## Sum of Lyapunov exponents

Hi, the discussions in this forum have always been a great help to me as it seems there's always someone who's answered my question. However, this time I'm still puzzled.

People often talk about the sum of the Lyapunov exponents of a dynamical system (i.e. adding the exponents from each dimension in phase space) giving an indication of the overall behaviour of the system. For example, it is said that for a chaotic system the sum of the Lyapunov exponents is positive and for a dissipative system it is negative.

However, this doesn't make sense as the sum of the exponents is not the same as the exponent for the net trajectory through phase space.

e.g. in the case of a 3-dimensional phase space (x,y,z) with the system trajectory
{\bf r}(t)=[x(t),y(t),z(t)]

the separation between two trajectories is given by:

|\delta{\bf r}(t)|=e^{\lambda(t-t_{o})}|\delta{\bf r}(t_{o})|

where lambda is the Lyapunov exponent of the trajectory. Now considering each dimension separately,

|\delta{\bf r}(t)|=|[\delta{x}(t),\delta{y}(t),\delta{z}(t)]|=|[e^{\lambda_{x}(t-t_{o})}\delta x(t_{o}),e^{\lambda_{y}(t-t_{o})}\delta y(t_{o}),e^{\lambda_{z}(t-t_{o})}\delta z(t_{o})]|=\sqrt{e^{2\lambda_{x}(t-t_{o})}\delta x(t_{o})^{2}+e^{2\lambda_{y}(t-t_{o})}\delta y(t_{o})^{2}+e^{2\lambda_{z}(t-t_{o})}\delta z(t_{o})^{2}}
(1)

where the lambdas are the exponent for each dimension. However, if the exponent of the trajectory was equal to the sum of exponents from each dimension,

|\delta{\bf r}(t)|=e^{(\lambda_{x}+\lambda_{y}+\lambda_{z})(t-t_{o})}|\delta{\bf r}(t_{o})|=e^{(\lambda_{x}+\lambda_{y}+\lambda_{z})(t-t_{o})}|[\delta x(t_{o}),\delta y(t_{o}),\delta z(t_{o})]|=e^{(\lambda_{x}+\lambda_{y}+\lambda_{z})(t-t_{o})}\sqrt{\delta x(t_{o})^{2}+\delta y(t_{o})^{2}+\delta z(t_{o})^{2}}
(2)

Clearly (1)=/=(2).

Am I missing something here? The only thing I can think of is that I haven't understood the meaning of the Lyapunov spectrum correctly. I've always assumed each exponent represents the the behaviour of trajectories moving in a single dimension but I could be wrong?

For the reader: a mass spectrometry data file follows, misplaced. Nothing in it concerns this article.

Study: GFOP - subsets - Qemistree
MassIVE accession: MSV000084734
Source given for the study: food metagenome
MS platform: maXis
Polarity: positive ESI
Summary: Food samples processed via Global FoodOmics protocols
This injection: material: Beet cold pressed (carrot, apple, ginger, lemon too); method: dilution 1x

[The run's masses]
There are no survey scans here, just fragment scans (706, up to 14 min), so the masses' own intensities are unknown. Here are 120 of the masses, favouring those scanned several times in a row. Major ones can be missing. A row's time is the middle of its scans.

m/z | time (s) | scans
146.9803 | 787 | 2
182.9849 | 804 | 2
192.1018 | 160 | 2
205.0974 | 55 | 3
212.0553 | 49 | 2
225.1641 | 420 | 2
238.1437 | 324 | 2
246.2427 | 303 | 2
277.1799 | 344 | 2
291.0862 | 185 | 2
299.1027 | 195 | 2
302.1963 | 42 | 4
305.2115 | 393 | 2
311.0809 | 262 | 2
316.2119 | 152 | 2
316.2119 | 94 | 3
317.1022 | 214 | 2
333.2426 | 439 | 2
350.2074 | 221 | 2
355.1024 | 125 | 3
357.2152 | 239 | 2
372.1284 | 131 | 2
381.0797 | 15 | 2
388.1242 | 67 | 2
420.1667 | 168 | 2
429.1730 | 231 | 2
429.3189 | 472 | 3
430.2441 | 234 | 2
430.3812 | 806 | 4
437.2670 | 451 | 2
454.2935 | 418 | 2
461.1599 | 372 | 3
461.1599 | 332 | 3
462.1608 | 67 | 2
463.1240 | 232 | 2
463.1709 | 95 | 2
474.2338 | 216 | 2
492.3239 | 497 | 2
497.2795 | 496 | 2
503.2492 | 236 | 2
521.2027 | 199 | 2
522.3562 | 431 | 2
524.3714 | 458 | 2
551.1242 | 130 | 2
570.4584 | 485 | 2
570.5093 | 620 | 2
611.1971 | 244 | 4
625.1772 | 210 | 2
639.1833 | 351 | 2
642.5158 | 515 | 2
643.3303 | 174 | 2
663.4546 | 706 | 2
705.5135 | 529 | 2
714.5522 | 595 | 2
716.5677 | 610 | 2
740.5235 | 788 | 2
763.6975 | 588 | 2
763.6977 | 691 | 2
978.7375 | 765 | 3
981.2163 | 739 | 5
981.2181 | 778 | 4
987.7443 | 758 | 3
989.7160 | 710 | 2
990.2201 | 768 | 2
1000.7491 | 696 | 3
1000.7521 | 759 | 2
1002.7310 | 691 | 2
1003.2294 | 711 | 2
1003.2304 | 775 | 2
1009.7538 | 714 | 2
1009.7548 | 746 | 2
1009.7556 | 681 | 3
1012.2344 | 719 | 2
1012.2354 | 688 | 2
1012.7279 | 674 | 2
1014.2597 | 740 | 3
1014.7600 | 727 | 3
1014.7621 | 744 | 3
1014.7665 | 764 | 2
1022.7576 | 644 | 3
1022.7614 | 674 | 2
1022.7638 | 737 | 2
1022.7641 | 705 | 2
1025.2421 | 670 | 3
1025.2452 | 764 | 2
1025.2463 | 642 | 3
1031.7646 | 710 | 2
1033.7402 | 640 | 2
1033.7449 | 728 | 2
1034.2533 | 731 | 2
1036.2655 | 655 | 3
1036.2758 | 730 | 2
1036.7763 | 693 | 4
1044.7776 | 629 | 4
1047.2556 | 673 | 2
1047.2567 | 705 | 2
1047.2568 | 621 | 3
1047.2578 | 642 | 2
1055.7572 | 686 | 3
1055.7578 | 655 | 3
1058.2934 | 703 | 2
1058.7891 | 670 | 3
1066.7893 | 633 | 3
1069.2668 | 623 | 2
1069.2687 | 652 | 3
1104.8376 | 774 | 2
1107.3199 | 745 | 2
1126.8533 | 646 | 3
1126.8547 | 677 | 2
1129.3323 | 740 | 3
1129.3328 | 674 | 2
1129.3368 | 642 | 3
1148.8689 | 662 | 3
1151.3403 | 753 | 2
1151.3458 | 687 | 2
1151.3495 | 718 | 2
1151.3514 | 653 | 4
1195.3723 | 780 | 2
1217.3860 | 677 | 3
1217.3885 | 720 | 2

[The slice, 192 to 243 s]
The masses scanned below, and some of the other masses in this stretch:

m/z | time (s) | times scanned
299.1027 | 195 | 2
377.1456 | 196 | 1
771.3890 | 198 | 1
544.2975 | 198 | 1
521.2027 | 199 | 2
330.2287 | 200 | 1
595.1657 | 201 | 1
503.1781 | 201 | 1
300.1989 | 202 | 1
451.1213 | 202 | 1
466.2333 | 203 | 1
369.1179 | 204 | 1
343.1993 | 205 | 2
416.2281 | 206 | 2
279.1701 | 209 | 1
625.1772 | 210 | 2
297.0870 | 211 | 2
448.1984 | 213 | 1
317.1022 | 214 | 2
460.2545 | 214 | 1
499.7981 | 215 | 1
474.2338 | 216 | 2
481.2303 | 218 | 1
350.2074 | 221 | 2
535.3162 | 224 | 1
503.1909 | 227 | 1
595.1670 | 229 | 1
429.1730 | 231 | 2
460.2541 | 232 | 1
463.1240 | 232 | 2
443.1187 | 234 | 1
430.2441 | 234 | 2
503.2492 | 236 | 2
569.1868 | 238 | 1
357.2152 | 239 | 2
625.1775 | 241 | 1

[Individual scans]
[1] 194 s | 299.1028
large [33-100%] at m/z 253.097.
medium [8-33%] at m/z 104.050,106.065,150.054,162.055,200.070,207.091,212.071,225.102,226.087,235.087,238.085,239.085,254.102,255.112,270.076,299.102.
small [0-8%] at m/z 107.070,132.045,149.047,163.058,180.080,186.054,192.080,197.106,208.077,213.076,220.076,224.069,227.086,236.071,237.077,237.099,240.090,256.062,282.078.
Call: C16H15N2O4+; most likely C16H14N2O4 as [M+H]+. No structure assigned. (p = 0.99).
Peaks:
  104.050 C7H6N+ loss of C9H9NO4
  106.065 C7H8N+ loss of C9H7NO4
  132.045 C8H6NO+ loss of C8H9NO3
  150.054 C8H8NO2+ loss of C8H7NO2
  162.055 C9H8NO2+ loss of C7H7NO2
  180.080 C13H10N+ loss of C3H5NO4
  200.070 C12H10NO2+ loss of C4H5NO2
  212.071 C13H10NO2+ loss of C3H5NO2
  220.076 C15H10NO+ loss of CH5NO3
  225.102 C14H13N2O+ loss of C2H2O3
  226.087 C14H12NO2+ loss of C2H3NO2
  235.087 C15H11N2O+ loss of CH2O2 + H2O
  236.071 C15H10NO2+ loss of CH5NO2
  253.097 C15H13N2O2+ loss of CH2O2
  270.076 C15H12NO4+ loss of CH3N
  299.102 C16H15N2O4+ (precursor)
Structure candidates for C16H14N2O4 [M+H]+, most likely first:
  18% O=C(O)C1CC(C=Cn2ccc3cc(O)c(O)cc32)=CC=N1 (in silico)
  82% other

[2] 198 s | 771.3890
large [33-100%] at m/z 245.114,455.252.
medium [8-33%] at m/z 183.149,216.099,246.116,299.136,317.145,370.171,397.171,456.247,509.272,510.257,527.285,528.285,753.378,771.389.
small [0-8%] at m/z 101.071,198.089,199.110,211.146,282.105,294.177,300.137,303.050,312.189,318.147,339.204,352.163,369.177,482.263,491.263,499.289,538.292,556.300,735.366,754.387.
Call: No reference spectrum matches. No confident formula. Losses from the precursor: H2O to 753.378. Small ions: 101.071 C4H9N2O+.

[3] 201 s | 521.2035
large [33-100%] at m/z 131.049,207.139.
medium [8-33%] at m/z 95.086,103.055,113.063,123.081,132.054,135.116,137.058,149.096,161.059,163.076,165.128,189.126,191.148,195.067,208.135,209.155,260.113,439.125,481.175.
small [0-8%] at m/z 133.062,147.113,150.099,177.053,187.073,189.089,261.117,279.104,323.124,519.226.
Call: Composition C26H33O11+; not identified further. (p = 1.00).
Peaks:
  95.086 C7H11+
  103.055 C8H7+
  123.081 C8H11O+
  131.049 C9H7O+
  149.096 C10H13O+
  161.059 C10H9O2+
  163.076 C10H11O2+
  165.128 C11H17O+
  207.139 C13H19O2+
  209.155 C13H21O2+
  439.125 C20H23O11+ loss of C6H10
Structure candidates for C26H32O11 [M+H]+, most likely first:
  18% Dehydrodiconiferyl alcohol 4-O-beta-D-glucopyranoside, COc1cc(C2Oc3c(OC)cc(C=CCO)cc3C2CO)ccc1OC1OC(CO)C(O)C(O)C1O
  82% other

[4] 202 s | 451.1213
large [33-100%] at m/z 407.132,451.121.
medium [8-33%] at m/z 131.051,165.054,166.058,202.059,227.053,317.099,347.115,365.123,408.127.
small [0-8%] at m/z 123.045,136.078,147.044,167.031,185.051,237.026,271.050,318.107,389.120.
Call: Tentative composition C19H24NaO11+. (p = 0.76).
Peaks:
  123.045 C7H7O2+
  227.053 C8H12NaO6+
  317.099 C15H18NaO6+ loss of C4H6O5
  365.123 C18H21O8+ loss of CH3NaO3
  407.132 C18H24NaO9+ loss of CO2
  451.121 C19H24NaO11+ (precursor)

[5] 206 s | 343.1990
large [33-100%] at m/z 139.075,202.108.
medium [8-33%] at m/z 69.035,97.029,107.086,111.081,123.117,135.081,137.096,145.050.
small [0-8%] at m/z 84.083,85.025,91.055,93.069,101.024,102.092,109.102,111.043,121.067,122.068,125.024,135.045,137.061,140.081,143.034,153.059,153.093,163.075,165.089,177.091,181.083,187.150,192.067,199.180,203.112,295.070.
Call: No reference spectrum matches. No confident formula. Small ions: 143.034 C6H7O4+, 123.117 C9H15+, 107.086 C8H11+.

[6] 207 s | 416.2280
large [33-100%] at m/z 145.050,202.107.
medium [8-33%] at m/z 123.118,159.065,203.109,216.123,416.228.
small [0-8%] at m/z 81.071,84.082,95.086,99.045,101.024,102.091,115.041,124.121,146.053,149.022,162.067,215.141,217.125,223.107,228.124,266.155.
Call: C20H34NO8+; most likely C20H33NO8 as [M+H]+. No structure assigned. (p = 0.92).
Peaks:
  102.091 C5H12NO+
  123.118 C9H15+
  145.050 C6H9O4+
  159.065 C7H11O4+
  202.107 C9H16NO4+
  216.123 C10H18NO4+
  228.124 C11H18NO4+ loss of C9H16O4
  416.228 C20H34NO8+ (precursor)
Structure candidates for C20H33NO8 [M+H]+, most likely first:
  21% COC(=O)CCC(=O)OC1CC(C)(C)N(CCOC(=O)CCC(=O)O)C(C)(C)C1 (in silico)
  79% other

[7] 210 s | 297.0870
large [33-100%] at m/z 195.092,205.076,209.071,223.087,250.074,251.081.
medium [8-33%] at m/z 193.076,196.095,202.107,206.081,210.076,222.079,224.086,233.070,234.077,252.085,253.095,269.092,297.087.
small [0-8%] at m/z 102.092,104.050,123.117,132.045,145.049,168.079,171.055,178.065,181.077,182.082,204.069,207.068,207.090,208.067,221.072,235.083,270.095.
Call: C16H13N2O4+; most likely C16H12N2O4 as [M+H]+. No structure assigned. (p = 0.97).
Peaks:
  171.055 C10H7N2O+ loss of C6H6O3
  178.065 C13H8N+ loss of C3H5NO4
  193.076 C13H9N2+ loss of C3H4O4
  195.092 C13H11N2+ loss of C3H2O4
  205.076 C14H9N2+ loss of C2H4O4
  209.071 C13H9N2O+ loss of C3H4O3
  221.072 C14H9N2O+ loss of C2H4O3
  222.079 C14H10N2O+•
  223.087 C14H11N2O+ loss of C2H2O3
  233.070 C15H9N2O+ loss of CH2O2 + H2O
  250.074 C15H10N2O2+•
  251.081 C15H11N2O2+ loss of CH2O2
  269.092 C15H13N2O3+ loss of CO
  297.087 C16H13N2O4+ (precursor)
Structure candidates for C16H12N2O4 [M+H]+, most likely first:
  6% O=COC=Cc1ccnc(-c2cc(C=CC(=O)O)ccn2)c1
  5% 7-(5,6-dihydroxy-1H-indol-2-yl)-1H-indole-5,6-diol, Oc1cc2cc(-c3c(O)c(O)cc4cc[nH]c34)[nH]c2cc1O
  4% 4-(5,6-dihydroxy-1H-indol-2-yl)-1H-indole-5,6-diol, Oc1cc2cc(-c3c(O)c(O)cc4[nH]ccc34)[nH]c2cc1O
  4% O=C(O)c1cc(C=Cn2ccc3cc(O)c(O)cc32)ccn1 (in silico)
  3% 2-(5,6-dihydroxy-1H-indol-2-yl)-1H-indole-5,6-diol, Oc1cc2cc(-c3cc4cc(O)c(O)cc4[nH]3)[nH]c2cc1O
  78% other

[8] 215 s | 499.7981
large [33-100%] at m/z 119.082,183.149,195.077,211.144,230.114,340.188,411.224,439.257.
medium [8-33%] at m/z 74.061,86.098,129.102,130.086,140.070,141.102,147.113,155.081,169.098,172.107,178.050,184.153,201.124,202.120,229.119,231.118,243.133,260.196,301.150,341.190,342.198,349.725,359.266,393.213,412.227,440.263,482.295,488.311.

PhysOrg.com physics news on PhysOrg.com >> A quantum simulator for magnetic materials>> Atomic-scale investigations solve key puzzle of LED efficiency>> Error sought & found: State-of-the-art measurement technique optimised
 Recognitions: Science Advisor It's the maximum Lyapunov exponent that has to be positive, not the sum. In addition, the system must have positive topological entropy. http://chaosbook.org/ (section 1.3.1). The sum of the positive Lyapunov exponents is related to the Kolomogorov-Sinai entropy by Pesin's formula http://www.scholarpedia.org/article/...ntropy_formula.

 Quote by atyy It's the maximum Lyapunov exponent that has to be positive, not the sum. In addition, the system must have positive topological entropy. http://chaosbook.org/ (section 1.3.1). The sum of the positive Lyapunov exponents is related to Kolomogorov-Sinai entropy by Pesin's formula http://www.scholarpedia.org/article/...ntropy_formula.

Thanks, that makes more sense.

I think it is still true that in dissipative systems the sum of the Lyapunov exponents is negative though (link - first line). It makes sense that the overall exponent for the trajectory would be negative (which would also be true for a stable limit cycle) but I can't quite see why the sum should be. I'm just trying to work out what significance the sum has.

 Tags chaos, dynamics